This is however a DeveloperAPI is Spark and should be used with caution. The method getKeysFromRow is same as the one described previously.

Merging data based on Hash Set index

Now comes the most interesting part where we skip the full table scan but still join using the index that we had created and filter the data that was already present.

private def filterOldRecordsUsingHashSet(deDupedNewData: RDD[(Int, Row)],
                                           existingHashSetRDD: RDD[(Int, HashSet[Seq[String]])],
                                           newDataPartitioner: Partitioner,
                                           primaryKeys: Seq[String]): RDD[(Int, Row)] = {
    // Step 3 - Merge - this is an incremental load, and old data is already available.
    // Step 3.1 - Cogroup the data. Passing the partitioner same as new data should prevent repartitioning the data
    val coGroupedRDD = deDupedNewData.cogroup(existingHashSetRDD, partitioner = newDataPartitioner)

    // Step 3.2 - Remove duplicates using old data HashSet - the actual merge operation
    coGroupedRDD.flatMapValues {
      case (vs, Seq()) => // This is a new partition and this wasn't present in old data
      case (vs, ws) => // This is a partition which is there in old data as well as new data
        val newRecordsIterator = vs.iterator
        val existingHashSet = ws.iterator.toList.headOption.getOrElse(HashSet()) // We expect only one HashSet
        newRecordsIterator.filter({ newRecord =>
          // Filter already existing data
          !existingHashSet.contains(SerializableHelpers.getKeysFromRow(newRecord.asInstanceOf[GenericRowWithSchema], primaryKeys))
      // Ignore the case for only old partition with no new partition present -> case (Seq(), ws)

This is implemented here. We first co-group the new data and the index to bring the HashSet to the partition we are working on. Now we use rdd.flatMapValues to implement our actual filter operation. This is much like a left outer join operation which internally calls the cogroup and flatMapValues API of RDDs. While doing the flatMap we check if the new data is already present in the HashSet of the old data for that partition. Note that we are only using the composite keys to check this, much like the join operation would be on some primary keys in any relation.

Merge HashSets

This is a another operation we need because we also have to merge the new HashSet index that was added to the existing HashSet index. We use the following implented here to achieve this:

private def mergeHashSetIndex(rdds: Seq[RDD[(Int, HashSet[Seq[String]])]],
                                partitioner: Partitioner): RDD[(Int, HashSet[Seq[String]])] = {
    // Apply reduce to union all the given rdds into one rdd.
    // This would forget the previous partitioning and simply increase the number of partitions.
    val unionedRDD = rdds.reduce(_.union(_))

    // The following function for merging two HashSets would work for merging values as well as Combiners
    val mergeVaulesAndCombiners = (C1: HashSet[Seq[String]], C2: HashSet[Seq[String]]) => C1 ++ C2
    // Because after co grouping we expect only one HashSet

    unionedRDD.combineByKey(createCombiner = (row: HashSet[Seq[String]]) => row,
      mergeValue = mergeVaulesAndCombiners,
      mergeCombiners = mergeVaulesAndCombiners,
      partitioner = partitioner) // This is required to force repartitioning as union would have likely increased the partitions

This is fairly simple because we first do a union of all the RDDs and then partition it to bring all the HashSets to the same partition as the key, and then merge the HashSets. The function used for merging values and combiners are the same in this case.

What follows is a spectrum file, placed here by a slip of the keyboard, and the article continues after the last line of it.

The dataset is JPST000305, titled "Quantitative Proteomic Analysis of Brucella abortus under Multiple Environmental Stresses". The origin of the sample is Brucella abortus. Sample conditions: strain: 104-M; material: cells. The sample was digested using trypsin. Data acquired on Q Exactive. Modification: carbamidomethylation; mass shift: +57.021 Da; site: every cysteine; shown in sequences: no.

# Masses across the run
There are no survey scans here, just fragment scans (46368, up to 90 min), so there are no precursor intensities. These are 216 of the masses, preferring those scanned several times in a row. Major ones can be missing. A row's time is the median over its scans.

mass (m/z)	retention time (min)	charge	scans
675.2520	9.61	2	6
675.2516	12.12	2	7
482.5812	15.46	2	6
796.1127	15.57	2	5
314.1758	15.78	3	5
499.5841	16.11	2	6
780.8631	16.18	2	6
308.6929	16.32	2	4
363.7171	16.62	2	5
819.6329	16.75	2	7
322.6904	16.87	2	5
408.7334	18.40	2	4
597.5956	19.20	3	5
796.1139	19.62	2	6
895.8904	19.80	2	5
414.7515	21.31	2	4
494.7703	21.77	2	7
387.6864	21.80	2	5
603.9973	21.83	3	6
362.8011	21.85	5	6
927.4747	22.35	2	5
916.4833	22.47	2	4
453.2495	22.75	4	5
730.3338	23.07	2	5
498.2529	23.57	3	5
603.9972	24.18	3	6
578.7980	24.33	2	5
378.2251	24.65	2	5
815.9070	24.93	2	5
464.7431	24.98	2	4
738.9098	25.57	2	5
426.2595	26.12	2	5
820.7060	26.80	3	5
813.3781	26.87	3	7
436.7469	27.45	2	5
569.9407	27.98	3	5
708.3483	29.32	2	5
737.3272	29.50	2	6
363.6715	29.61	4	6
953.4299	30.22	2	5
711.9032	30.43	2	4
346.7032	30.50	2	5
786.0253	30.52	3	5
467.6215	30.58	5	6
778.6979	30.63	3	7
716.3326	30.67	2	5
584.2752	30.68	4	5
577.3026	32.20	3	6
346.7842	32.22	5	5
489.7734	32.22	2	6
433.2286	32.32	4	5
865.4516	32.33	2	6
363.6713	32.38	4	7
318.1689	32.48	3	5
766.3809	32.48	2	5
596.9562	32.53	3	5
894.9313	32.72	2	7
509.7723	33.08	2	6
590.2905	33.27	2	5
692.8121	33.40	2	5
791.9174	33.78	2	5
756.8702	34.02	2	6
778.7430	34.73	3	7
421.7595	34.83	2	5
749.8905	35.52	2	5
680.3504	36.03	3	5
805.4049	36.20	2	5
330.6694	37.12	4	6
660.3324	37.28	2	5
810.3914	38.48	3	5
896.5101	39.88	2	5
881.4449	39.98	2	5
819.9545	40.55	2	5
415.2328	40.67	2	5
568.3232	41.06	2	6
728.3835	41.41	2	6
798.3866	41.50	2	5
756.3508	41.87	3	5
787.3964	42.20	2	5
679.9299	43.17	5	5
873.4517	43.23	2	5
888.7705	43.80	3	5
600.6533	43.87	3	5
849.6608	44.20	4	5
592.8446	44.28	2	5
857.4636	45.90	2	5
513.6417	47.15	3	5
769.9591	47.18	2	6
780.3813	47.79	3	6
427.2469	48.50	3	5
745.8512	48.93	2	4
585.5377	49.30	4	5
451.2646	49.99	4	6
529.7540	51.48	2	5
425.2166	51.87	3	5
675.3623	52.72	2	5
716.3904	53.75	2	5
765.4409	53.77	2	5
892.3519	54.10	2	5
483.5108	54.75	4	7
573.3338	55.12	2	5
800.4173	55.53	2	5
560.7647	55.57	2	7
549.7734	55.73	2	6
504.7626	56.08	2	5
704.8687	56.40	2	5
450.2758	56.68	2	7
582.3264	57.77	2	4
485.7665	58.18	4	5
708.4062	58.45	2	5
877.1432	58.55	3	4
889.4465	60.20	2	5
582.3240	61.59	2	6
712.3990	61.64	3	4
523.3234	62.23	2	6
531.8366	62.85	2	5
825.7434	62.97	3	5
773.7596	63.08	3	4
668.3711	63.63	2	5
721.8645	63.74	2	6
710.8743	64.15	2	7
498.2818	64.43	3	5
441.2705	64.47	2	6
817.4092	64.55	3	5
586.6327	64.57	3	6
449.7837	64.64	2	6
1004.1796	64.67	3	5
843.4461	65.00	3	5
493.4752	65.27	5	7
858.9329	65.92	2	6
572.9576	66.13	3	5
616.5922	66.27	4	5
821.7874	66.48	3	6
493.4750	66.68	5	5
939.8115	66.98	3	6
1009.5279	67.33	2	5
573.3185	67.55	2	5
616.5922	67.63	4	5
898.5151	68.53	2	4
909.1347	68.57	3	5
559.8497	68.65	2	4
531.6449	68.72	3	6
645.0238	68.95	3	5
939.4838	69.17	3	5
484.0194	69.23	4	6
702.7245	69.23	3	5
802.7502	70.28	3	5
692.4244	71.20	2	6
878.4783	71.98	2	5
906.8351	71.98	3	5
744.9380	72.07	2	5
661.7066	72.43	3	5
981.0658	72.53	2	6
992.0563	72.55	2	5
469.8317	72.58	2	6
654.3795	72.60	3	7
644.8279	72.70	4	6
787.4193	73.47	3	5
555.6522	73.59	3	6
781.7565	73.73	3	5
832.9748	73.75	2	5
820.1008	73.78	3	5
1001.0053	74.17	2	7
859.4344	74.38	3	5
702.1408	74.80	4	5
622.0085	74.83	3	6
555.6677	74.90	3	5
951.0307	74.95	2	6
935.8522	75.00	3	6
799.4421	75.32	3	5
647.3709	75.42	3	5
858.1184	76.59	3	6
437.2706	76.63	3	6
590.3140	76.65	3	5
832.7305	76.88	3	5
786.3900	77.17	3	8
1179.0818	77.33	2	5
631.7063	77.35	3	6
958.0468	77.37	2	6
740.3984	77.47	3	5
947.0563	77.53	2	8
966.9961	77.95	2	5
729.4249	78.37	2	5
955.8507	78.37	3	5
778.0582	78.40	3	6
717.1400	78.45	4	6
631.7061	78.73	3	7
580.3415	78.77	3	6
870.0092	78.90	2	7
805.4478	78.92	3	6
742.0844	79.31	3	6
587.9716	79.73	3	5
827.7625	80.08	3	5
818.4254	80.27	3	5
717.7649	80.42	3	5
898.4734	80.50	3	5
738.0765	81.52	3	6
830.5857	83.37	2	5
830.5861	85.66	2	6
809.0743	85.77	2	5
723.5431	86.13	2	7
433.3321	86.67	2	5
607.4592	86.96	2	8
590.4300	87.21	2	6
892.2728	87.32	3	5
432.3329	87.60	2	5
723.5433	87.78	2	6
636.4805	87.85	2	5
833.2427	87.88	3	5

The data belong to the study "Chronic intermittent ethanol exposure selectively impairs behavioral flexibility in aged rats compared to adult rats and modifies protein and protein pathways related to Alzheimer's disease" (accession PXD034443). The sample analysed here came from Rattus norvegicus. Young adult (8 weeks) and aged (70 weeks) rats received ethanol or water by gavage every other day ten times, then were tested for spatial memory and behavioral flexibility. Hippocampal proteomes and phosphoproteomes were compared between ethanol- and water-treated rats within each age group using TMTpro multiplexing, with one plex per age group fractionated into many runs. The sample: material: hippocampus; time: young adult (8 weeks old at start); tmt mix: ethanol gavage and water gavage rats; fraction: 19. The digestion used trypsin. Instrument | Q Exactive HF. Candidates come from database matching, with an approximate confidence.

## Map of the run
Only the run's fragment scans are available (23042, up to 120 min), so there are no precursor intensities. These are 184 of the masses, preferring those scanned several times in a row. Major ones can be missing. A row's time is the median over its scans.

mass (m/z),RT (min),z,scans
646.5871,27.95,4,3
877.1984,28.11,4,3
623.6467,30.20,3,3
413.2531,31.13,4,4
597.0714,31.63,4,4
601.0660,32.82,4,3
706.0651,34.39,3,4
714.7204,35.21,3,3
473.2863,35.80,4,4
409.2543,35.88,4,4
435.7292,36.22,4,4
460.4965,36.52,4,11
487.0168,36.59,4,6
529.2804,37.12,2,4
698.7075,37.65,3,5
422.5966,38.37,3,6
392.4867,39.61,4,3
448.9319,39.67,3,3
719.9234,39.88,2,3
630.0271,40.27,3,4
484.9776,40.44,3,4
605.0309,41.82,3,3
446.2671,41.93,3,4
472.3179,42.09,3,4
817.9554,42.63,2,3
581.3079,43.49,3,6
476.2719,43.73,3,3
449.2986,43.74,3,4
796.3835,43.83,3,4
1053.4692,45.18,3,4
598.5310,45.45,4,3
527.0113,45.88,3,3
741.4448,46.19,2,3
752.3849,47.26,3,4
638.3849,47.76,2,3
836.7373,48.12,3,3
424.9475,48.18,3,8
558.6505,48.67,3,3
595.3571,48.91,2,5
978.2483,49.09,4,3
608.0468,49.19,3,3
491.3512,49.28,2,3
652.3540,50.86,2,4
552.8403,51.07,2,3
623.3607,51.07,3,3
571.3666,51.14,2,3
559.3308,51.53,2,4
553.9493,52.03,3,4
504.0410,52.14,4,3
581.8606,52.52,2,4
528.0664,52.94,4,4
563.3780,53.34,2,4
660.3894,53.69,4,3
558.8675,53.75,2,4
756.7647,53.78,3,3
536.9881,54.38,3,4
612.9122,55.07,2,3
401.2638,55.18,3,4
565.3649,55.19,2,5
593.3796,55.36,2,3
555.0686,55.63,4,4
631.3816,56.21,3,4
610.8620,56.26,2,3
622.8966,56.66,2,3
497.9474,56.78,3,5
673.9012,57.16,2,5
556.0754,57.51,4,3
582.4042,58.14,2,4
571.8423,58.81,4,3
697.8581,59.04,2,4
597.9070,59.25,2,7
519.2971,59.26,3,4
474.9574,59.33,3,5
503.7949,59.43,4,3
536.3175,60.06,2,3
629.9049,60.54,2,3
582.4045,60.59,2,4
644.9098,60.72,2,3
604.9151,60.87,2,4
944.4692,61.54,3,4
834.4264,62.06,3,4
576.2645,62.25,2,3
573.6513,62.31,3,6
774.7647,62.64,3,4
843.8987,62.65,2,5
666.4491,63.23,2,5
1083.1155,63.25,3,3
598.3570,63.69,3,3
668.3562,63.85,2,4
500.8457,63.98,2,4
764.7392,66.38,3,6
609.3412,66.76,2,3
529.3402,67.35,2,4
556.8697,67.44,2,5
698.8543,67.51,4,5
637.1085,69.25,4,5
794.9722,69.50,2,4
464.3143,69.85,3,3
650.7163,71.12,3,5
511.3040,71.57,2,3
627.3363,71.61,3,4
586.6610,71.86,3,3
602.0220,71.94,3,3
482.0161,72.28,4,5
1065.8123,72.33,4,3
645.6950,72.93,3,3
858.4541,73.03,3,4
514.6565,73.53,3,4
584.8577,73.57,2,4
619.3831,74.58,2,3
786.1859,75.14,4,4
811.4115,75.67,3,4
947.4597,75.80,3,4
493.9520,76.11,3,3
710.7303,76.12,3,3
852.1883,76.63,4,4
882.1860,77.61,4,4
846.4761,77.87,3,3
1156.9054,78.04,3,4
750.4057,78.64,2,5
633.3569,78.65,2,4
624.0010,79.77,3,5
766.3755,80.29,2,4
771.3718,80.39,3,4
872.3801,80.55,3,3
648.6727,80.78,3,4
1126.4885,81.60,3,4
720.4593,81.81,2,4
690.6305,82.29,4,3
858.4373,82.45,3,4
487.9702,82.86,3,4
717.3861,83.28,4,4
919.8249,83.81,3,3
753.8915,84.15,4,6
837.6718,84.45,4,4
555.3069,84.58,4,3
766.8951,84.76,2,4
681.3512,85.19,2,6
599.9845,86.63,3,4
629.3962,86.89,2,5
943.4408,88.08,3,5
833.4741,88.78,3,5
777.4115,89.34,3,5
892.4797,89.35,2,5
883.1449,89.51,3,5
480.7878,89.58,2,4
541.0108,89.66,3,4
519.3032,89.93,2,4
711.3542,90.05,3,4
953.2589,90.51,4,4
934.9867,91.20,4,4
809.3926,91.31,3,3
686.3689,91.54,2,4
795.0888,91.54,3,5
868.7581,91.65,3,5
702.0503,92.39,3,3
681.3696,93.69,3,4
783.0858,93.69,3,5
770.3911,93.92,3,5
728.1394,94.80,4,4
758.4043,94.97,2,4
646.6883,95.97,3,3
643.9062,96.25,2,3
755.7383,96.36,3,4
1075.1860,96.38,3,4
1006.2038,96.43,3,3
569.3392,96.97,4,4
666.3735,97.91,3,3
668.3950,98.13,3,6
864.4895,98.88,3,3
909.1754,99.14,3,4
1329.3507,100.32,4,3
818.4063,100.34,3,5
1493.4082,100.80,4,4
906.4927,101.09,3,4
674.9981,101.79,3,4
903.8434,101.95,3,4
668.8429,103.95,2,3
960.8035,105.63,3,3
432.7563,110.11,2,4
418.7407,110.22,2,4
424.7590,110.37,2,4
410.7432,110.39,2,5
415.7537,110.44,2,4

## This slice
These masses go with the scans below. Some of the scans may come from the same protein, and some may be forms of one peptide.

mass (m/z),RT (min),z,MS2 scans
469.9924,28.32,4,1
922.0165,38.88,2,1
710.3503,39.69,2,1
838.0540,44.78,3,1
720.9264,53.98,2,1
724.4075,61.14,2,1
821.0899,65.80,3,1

Storing and reading the Hash Set index

We also need to store and read this RDD of HashSets. For this we use rdd.saveAsObjectFile and sparkContext.objectFile[(Int, HashSet[Seq[String]])](hashSetIndexLocation) to save and read the index. We also built some fault tolerance and around the reading to handle cases like first execution when no index would be present and cases when the we are applying the logic for the first time and data is already existing, so the index needs to be rebuilt. This logic is implemented here.

Building the complete ETL and handling failures

Now we try and implement all the above logic into one ETL which should solve our initial problem. The steps can be described as follows:

  1. Partitioning and de-duplicating new data
    1. Prepare (make a pair rdd) and partition (spark memory partition) the new data.
    2. Remove duplicates using Hash table for new data. (Remove duplicates present in incoming raw data)
    3. Create a HashSet of the new data.
    4. Check if it is the first load, then return the de-duplicated data and the HashSet. End of story
  2. Get ready to merge with old data. -> We know it is not a first load
    1. Load HashSet of Old Data. If this doesn’t exist it should return empty. This might have got deleted.
    2. Check if existing HashSet is present, rebuild HashSet.
  3. Merge
    1. If no old data is available, this is the fist load, load the new data as is.
    2. Co group the two data sets. Remove data that was already loaded before, based on available HashSet.
    3. Now we have the actual data that needs to be appended
  4. Create/Update HashSet index
    1. Create the HashSet Index, for the incoming data set.
    2. If this is the first run, store this HashSet index.
    3. If HashSet already existed for old data, update and overwrite the new HashSet.
    4. Handle failures for writing and storing this HashSet.


  1. The de-duplicated data that should be appended
  2. The total HashSet index that would be valid after appending the data.

This is implemented in the runEtl method here


The overall aim of this project was to speed up duplicated data loading to a master table from where data could be reported or used for various purposes. An optimization which decreases the time complexity from a full table scan to an O(1) look up is fairly complex to think, code and explain in a blog post. It would take quite a few iterations to go through this and understand the overall optimization and how it benefits by using less computation.